The Top 100 Most Powerful Brands of 2019

Top 100 Most Powerful Brands of 2019

Each year, Tenet Partners analyzes the data in the CoreBrand® Index (CBI) to determine the Top 100 Most Powerful Brands based on high awareness and positive brand perceptions. 2019 marks the twelfth year of the report. For a comprehensive look at this year’s findings, including sector trends and analysis, download the full report.

Culture of Innovation

Culture of Innovation

by Dr. James R. Gregory

In business, Innovation is a concept that constantly re-invents itself.

Whether invigorating established business segments with fresh ideas or inventing entirely new business categories, innovation has become a foundational value for today’s successful corporations.

But to be more than a buzzword, innovation must be supported and promoted by management and employees throughout a corporation’s culture. This consistent Culture of Innovation (COI) can be seen in the ways a company puts a priority on advancing new ideas that will create value across all operations.

In theory, a Culture of Innovation would seem to be a worthwhile pursuit for any company to nurture. However, measuring and valuing the financial impact of a Culture of Innovation has eluded many corporations. Typically, organizations define innovation as a focus on R&D, or by the number of patents granted and new products developed.

While these are all significant quantitative components of innovation, a cultural definition for innovation must encompass the entire company, and the quantifiable results should be reflected in the financial performance as a whole.

These thoughts opened my doctoral dissertation that I defended last August at the Muma School of Business, University of South Florida. I was curious to find out how an engaged audience of impartial observers viewed the importance of a Culture of Innovation.

Culture of innovation and its impact on the cash flow multiple

Flow multiple and it's impact on cash

Utilizing the quantitative research database of the CoreBrand Index™ (CBI) my dissertation studied, for the first time, the impact of the Culture of Innovation attribute associated with 160 large public companies. The findings were then analyzed with the cash flow multiple (CFM), which is a firm-wide financial variable that explains the premium investors are willing to pay over the cash flow of the corporation.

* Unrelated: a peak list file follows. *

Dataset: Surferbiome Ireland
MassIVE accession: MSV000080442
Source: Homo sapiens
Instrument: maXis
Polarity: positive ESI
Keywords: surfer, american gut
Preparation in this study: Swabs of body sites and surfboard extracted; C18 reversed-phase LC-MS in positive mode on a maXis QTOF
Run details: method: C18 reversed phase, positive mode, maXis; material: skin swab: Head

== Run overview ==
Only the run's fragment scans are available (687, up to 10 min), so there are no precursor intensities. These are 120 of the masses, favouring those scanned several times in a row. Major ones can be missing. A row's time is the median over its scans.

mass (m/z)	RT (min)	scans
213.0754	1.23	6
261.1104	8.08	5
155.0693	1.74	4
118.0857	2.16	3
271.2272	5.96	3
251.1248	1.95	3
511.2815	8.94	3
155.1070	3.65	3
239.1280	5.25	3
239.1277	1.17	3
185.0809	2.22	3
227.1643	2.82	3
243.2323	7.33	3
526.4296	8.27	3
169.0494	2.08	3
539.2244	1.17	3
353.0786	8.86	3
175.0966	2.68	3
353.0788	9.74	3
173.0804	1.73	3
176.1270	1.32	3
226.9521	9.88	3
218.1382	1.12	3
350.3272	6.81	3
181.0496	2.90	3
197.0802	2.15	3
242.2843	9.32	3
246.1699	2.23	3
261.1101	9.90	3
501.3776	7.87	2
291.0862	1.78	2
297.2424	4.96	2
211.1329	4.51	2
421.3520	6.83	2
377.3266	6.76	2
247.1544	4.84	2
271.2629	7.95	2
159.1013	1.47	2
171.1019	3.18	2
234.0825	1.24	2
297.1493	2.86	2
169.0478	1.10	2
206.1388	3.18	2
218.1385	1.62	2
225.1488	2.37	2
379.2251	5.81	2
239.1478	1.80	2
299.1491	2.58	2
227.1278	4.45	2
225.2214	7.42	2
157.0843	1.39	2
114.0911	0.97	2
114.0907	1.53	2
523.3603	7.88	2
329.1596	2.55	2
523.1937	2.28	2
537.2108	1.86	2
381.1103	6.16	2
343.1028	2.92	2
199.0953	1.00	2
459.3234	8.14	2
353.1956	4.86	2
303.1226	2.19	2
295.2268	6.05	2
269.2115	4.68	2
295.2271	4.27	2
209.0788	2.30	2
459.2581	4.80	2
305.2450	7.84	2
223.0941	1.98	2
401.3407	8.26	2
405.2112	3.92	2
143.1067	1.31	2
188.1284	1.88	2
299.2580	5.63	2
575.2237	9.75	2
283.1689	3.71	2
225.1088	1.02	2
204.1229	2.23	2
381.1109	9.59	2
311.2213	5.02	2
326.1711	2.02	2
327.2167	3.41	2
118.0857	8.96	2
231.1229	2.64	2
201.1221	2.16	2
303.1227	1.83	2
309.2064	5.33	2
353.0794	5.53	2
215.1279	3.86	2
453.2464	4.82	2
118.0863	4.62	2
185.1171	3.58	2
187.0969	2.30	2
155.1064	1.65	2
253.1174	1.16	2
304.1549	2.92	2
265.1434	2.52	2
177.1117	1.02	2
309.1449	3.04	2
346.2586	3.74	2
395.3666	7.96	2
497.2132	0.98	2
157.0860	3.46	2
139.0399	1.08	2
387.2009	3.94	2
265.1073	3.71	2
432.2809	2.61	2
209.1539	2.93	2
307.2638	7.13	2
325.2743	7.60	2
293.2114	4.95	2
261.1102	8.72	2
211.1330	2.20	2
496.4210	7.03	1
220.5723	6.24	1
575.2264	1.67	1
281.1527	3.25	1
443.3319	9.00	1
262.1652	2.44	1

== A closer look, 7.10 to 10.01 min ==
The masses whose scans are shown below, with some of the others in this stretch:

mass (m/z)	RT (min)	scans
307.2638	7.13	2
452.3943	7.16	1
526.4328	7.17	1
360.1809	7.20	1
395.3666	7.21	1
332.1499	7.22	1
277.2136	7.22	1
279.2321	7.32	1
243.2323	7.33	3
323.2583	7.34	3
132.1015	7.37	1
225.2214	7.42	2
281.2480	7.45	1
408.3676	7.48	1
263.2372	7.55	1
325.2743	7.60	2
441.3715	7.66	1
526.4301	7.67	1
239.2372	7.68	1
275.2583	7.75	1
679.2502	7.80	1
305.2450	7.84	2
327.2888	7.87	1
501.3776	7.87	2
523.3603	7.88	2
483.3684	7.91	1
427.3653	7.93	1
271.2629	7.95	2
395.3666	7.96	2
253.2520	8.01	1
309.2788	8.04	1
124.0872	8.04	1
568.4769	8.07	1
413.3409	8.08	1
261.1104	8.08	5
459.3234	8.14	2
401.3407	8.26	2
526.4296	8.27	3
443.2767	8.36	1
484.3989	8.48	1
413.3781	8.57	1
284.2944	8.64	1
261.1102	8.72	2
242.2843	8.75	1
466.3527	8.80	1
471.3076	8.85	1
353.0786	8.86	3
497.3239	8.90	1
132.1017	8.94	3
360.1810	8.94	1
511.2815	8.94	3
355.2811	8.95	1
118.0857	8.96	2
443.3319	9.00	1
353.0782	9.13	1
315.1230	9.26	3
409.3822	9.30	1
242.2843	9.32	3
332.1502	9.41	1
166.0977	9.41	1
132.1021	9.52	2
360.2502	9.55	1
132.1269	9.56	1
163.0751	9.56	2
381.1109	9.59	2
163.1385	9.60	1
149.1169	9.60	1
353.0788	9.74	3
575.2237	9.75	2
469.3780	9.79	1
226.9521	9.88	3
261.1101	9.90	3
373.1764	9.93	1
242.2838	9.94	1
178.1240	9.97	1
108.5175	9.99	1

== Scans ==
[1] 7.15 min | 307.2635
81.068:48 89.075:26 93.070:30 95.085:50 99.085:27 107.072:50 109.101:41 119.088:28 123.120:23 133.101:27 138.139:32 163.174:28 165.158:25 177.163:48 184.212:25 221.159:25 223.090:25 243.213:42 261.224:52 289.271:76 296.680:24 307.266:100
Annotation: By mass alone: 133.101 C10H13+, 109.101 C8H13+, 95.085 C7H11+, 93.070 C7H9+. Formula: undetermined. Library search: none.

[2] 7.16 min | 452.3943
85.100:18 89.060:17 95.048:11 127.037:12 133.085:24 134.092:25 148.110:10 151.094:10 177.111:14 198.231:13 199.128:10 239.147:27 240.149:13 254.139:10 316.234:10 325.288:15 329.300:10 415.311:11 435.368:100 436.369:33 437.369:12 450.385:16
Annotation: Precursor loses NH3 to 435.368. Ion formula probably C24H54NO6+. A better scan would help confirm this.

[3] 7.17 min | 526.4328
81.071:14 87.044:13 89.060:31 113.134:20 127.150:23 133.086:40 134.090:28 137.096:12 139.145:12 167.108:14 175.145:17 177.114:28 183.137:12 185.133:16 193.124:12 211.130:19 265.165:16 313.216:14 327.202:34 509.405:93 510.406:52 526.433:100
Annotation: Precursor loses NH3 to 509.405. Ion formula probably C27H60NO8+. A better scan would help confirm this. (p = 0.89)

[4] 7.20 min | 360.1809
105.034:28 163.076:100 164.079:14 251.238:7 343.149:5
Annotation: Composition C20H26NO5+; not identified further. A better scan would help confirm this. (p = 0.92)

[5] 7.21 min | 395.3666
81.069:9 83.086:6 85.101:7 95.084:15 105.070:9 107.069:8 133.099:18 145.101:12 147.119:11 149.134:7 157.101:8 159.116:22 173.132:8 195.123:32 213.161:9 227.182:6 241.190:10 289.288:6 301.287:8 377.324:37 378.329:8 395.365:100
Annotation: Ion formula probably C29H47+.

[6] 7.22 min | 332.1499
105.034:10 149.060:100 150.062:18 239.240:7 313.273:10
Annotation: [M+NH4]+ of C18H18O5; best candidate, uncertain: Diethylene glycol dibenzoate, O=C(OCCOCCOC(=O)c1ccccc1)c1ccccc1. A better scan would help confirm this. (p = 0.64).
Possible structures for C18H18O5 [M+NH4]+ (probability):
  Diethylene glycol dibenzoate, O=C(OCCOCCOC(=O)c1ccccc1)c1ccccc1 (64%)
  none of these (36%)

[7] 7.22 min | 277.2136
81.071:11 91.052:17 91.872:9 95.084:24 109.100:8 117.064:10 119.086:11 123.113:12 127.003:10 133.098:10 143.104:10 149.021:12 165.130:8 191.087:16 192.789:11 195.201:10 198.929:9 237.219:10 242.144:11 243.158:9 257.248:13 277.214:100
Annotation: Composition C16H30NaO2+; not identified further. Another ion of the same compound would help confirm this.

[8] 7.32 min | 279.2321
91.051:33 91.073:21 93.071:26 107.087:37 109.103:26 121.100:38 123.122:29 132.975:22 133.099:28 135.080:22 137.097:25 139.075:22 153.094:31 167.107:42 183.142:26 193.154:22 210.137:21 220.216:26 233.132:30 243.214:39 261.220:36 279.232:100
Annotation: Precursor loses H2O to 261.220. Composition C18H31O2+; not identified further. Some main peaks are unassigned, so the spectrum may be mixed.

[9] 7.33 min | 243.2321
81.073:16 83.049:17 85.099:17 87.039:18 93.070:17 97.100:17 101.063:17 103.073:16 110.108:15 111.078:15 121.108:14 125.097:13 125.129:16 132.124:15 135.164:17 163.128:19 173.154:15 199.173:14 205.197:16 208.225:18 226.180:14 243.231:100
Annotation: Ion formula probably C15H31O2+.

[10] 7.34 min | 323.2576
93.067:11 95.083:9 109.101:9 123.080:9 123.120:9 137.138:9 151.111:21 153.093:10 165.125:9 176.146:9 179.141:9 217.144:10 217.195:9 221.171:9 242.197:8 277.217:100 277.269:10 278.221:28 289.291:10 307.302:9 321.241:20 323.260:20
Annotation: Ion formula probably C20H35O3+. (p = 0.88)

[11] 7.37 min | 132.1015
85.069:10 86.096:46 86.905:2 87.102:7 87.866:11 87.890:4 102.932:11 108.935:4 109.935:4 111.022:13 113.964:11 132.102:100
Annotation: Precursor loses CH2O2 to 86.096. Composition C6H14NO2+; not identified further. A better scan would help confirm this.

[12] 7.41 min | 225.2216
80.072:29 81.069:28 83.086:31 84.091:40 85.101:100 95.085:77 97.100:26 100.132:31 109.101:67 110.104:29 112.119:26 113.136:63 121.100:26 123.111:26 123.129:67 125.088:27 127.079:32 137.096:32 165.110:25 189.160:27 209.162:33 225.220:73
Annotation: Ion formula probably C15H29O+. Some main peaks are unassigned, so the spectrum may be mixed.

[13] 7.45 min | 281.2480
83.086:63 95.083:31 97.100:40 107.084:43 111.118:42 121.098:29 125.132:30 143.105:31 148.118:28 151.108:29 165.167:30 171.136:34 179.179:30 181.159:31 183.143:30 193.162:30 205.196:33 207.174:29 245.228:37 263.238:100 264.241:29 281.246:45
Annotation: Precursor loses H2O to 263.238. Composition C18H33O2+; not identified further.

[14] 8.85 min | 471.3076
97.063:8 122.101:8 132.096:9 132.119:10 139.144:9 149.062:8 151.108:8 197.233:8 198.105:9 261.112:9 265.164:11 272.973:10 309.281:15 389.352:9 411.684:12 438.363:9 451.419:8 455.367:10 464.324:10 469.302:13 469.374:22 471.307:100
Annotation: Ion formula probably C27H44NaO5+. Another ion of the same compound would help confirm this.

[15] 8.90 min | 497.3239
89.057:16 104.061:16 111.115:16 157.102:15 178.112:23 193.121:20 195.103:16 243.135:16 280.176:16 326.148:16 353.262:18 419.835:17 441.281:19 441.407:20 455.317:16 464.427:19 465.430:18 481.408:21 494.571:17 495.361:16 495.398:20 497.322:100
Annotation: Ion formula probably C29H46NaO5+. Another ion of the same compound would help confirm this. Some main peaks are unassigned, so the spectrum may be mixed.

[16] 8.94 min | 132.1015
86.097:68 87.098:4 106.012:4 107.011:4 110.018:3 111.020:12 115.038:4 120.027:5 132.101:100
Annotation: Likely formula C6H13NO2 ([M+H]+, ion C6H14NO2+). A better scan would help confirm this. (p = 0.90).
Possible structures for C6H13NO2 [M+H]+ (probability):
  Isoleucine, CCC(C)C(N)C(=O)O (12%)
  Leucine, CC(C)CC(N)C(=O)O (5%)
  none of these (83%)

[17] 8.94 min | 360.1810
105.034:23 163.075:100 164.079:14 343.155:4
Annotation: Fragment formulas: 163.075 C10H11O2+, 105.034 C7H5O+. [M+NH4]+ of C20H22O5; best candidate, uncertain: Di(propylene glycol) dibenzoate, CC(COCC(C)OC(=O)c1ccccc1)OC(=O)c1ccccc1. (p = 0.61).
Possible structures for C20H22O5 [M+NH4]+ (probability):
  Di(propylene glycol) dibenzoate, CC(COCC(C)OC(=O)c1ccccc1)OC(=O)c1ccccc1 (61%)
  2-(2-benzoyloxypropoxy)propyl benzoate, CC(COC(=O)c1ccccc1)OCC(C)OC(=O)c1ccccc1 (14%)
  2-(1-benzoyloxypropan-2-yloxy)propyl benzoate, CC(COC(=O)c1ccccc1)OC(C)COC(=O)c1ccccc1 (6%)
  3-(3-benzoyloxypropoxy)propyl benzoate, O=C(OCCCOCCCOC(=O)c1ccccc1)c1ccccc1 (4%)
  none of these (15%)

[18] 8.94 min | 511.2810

The CFM is calculated by dividing the stock price per share by the cash flow per share, which provides a calculation that reflects the premium value of market capitalization. Since estimates of future cash flow are a component of quarterly reports, the CFM has the advantage of being able to project expected returns into the future; this helps a company to evaluate the potential return on investment (ROI) for capital spending required for improving—and innovating—intangible assets.

The analysis evaluated whether COI is more or less predictive of the CFM than historical attributes collected in the long running, and highly reliable CoreBrand Index. The dissertation verified CoreBrand’s past research and reconfirmed that each of the individual attributes in the CoreBrand Index contributes a positive effect to the firm’s market value.

The study supported the conceptual framework that adding the additional attributes to the intangible assets of a company could explain even more of the unexplained variable associated with stock market value, which is paramount to the development of the emerging theory of intangible capital.

By adding Culture of Innovation attribute to the historical attributes measured by CoreBrand, the predictability of the cash flow multiple improved from 64% to 77%. This is not only statistically significant, but also an important breakthrough on the ability to forecast the potential return for investments made in intangibles such as brands.

The Theory of Intangible Capital

Flow multiple and it's impact on cash

For more information please contact James Gregory,

A message from our CEO

A message from our CEO


This is a tumultuous time for corporate brands and leaders navigating the ever-growing complexities of global markets.

The past five years have seen the most significant expansion of brand value for U.S corporate brands in the history of the CoreBrand Corporate Brand Index. Yet, at the same time, some of the most iconic brands in history have fallen precipitously.

Without question, Digital Transformation and new business models are setting the standard. The dramatic rise of “platform” based companies, such as Facebook, Amazon, Apple, Netflix and Google, is forcing others to follow their lead. Affectionally called “FAANG” stocks after their initials, these notable examples account for 40% of the rise in the market and are even larger in Brand Value. In this current report, FAANG stocks represent a staggering $300 Billion of brand value.